Hunting, fishing and other outdoor activities contributed more than $144.7 billion in economic activity across the United States according to the U.S. Fish and Wildlife Service’s (Service) National Survey of Fishing, Hunting and Wildlife-Associated Recreation, published every five years.
The final report of the 2011 National Survey of Fishing, Hunting, and Wildlife-Associated Recreation has detailed information on the number of U.S. residents 16 years of age and older who fished, hunted or wildlife watched (fed, observed, or photographed wildlife) in 2011. It also provides information on their expenditures for trips, equipment, and other items. Individual state reports will be available on a flow basis beginning in January 2013.
For safe fishing, ice should be at least four inches thick. Anglers should take special efforts to check the thickness of the ice every 100 to 150 feet. Avoid fissures in the ice and significant sized cracks that can emerge in a lake. Clear ice is stronger than cloudy or white ice, which has frozen, thawed and refrozen and is not always stable. White ice can also be from air bubbles or frozen snow and is much weaker than clear ice. For white ice, double the recommended thickness.
Fluctuating water levels in reservoirs and wind impact ice conditions and can create dangerous ice conditions. Be aware of recent weather conditions and temperatures and scout out the lake you wish to fish for overflow, wet areas, and open water. With variable ice conditions across the state and rapidly changing conditions anglers are urged to call their regional office to inquire about ice conditions.
While ice fishing, prioritizing safety is key to preventing accidental drownings. Game and Fish discourages driving any motorized vehicle on a frozen lake as well as ice fishing on rivers and or other moving water that has frozen over. Anglers should never fish alone; always fish with someone else. Remember to wear a lifejacket or personal flotation device and carry an ice pick. To prevent hypothermia if an ice fishing accident does occur, pack an extra set of clothes and hot liquids.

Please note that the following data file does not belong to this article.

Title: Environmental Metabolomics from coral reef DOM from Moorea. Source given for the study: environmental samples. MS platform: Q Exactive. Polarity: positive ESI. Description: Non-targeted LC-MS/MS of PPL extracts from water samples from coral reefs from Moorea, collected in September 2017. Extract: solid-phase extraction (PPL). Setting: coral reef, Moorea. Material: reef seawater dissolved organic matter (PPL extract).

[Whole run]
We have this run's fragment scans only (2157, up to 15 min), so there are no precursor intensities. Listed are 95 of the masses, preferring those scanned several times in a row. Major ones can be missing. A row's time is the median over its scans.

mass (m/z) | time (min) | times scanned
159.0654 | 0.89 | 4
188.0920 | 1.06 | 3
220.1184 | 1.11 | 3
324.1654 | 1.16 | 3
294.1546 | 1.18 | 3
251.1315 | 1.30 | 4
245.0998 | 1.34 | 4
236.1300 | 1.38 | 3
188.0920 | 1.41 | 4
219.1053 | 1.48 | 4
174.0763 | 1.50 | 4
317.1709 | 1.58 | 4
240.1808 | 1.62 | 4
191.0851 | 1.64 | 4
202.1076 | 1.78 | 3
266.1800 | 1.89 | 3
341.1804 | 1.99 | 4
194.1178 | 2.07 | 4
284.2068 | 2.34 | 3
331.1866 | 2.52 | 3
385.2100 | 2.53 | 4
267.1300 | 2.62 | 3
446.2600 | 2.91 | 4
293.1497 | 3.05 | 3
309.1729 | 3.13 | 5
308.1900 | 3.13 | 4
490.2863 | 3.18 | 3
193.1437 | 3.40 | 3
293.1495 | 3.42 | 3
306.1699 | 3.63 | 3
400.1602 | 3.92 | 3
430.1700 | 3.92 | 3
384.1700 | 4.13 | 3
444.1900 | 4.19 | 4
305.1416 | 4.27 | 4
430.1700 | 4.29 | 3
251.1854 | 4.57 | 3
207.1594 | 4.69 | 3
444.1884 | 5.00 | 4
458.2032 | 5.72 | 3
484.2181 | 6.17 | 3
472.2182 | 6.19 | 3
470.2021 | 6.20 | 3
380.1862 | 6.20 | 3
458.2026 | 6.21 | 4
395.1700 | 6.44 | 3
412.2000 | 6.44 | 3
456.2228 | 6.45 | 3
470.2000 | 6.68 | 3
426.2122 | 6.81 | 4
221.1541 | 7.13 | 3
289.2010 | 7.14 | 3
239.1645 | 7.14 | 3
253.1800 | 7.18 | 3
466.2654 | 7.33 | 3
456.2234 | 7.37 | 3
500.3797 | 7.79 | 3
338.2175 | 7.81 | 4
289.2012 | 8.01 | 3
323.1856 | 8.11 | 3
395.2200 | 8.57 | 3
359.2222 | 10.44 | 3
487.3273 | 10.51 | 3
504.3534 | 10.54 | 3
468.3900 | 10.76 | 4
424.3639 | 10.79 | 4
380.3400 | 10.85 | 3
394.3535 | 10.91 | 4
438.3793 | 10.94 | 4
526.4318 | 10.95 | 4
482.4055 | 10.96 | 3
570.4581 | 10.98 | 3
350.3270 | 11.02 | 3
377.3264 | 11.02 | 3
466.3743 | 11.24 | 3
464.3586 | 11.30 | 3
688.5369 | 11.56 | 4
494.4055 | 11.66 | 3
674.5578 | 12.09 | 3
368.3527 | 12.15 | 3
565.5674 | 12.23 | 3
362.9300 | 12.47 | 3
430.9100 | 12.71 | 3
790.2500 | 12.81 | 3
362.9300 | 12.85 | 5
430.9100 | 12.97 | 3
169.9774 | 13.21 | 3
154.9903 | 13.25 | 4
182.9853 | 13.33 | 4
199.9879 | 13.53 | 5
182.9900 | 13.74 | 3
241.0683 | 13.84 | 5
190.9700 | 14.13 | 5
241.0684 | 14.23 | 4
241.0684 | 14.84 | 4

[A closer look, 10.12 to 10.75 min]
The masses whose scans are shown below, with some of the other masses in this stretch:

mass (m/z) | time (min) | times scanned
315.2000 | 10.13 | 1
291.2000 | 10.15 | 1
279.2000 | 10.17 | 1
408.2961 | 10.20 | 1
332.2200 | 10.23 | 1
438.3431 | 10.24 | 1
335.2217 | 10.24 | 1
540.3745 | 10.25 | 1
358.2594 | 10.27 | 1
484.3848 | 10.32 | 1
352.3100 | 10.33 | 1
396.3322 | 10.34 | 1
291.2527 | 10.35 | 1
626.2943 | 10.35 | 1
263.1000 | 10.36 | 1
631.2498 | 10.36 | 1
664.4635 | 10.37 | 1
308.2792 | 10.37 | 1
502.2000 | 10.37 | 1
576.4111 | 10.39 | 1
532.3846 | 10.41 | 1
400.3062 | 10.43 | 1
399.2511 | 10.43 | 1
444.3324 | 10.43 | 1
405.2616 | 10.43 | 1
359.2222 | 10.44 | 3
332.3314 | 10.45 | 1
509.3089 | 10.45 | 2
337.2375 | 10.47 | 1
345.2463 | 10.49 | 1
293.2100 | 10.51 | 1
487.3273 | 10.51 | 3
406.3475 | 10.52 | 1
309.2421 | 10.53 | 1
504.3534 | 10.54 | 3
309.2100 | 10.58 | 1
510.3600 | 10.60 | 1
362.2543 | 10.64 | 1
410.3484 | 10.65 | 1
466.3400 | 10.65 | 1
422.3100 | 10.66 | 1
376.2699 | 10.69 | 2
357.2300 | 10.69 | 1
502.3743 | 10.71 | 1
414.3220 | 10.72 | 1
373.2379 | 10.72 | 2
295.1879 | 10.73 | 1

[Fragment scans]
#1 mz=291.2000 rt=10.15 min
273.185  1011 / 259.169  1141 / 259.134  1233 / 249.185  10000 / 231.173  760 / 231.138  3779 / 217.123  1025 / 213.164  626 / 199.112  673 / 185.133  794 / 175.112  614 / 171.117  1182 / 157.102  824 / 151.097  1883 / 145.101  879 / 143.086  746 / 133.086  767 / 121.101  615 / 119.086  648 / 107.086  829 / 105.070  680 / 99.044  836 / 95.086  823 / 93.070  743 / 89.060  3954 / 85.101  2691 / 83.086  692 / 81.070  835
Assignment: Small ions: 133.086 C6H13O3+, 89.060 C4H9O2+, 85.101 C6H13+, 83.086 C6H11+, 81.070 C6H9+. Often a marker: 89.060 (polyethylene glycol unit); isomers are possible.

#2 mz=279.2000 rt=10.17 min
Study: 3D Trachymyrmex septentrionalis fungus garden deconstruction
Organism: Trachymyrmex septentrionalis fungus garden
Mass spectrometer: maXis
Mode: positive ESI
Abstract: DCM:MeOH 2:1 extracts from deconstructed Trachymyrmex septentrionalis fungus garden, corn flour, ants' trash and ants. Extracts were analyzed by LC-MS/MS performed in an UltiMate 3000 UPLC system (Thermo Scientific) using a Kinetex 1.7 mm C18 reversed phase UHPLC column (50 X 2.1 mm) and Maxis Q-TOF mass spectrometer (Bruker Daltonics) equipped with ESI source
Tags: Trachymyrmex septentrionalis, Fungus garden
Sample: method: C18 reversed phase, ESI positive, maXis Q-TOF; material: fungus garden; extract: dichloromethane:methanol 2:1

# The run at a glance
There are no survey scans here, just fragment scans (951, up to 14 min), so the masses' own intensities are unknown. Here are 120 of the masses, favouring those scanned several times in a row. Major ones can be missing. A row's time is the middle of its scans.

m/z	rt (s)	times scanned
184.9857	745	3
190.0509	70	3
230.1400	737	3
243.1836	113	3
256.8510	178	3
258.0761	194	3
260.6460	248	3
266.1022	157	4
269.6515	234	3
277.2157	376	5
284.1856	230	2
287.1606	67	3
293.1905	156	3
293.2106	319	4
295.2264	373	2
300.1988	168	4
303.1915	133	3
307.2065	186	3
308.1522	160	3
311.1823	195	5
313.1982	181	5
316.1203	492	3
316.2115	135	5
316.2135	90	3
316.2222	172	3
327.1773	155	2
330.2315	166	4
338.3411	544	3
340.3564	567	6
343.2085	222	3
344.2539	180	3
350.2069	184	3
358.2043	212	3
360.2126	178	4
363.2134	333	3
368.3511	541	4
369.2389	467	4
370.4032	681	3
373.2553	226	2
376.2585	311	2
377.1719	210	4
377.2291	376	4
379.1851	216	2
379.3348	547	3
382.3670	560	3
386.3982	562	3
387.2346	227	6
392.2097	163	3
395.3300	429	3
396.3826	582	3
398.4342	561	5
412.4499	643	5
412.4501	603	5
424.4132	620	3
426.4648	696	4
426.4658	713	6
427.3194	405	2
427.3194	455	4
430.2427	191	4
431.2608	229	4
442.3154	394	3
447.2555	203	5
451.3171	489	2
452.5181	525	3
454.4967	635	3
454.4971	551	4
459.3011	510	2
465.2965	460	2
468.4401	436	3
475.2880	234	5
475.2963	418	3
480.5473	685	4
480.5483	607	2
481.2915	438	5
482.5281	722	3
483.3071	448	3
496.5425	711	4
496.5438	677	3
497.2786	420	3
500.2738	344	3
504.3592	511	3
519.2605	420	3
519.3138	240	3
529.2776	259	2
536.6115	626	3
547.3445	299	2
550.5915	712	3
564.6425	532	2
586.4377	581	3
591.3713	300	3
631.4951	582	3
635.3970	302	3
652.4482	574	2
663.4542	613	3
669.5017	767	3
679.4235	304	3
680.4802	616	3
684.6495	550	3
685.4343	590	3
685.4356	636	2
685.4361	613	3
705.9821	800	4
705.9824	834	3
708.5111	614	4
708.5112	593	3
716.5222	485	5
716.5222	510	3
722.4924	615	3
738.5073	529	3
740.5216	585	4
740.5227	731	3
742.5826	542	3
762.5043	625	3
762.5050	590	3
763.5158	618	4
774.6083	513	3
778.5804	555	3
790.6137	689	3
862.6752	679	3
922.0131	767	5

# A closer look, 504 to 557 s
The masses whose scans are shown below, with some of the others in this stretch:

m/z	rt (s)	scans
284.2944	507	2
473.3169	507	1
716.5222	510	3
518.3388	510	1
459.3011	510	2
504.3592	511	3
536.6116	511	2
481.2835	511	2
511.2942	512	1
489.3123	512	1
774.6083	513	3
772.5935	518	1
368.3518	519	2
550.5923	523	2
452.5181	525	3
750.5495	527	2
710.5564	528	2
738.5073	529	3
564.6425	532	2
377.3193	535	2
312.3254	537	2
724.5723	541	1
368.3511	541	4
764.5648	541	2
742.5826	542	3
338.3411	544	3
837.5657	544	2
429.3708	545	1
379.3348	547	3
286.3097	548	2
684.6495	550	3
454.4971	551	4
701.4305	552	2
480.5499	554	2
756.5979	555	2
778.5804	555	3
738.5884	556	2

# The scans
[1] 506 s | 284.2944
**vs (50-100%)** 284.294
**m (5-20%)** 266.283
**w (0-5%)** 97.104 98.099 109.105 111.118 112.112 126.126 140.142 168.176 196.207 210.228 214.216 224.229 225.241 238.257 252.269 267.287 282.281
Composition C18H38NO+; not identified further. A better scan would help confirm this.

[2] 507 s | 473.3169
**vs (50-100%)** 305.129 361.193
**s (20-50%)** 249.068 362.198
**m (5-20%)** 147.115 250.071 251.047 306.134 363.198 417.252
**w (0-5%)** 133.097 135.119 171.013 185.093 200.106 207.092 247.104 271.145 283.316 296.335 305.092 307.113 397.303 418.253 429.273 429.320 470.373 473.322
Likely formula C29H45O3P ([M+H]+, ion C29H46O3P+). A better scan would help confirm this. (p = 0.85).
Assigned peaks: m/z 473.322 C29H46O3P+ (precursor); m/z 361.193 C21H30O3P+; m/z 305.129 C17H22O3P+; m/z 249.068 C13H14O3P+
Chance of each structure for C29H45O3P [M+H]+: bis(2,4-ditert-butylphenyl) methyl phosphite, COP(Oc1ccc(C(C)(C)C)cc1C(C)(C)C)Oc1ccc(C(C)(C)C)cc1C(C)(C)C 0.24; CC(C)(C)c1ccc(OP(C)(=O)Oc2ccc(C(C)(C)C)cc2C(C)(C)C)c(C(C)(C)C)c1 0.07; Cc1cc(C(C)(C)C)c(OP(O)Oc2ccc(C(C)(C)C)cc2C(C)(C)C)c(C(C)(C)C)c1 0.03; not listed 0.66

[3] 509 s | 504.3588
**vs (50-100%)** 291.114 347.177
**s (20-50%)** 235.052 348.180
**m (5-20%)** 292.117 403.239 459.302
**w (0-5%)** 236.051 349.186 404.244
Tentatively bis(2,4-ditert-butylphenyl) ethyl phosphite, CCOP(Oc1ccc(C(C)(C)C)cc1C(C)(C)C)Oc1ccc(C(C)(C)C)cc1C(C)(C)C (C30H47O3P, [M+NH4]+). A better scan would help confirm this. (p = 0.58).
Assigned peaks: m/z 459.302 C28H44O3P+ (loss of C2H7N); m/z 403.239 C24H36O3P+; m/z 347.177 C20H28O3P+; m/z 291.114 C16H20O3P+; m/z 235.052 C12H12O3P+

Anglers venturing on fishing trips this winter should also keep in mind the Fishing Regulations and the Special Winter Ice Fishing Provisions, available on the Game and Fish website, regional offices and Cheyenne Headquarters.
Participation in wildlife-associated recreation increased in 28 states since 2006, according to the findings of the 2011 National Survey of Fishing, Hunting, and Wildlife-Associated Recreation State Overview Report released by the U.S. Fish and Wildlife Service today. The State Overview Report is the second in a series of reports to be released by the Service over the next few months highlighting results from the National Survey.
Secretary of the Interior Ken Salazar released the first report on August 15, 2012. The National Survey, conducted since 1955, measures participation in these activities and related spending on trips and equipment across the nation and in individual states. The 2011 National Survey data show that hunters, anglers and wildlife watchers spent $145 billion last year on related gear, trips and other purchases such as licenses, tags and land leasing or ownership.
WASHINGTON (Nov 4, 2010) – The U.S. Environmental Protection Agency (EPA) has denied a petition calling for a ban on the manufacture, use and processing of lead in fishing gear.
In a letter to the petitioners, EPA indicated that the petitioners have not demonstrated that the requested rule is necessary to protect against an unreasonable risk of injury to health or the environment, as required by the Toxic Substances Control Act (TSCA). The letter further indicates that the increasing number of limitations on the use of lead fishing gear on some federal and state lands, as well as various education and outreach activities, call into question whether a national ban on lead in fishing gear would be the least burdensome, adequately protective approach to address the concern, as called for under TSCA. EPA's letter also notes that the prevalence of non-lead alternatives in the marketplace continues to increase.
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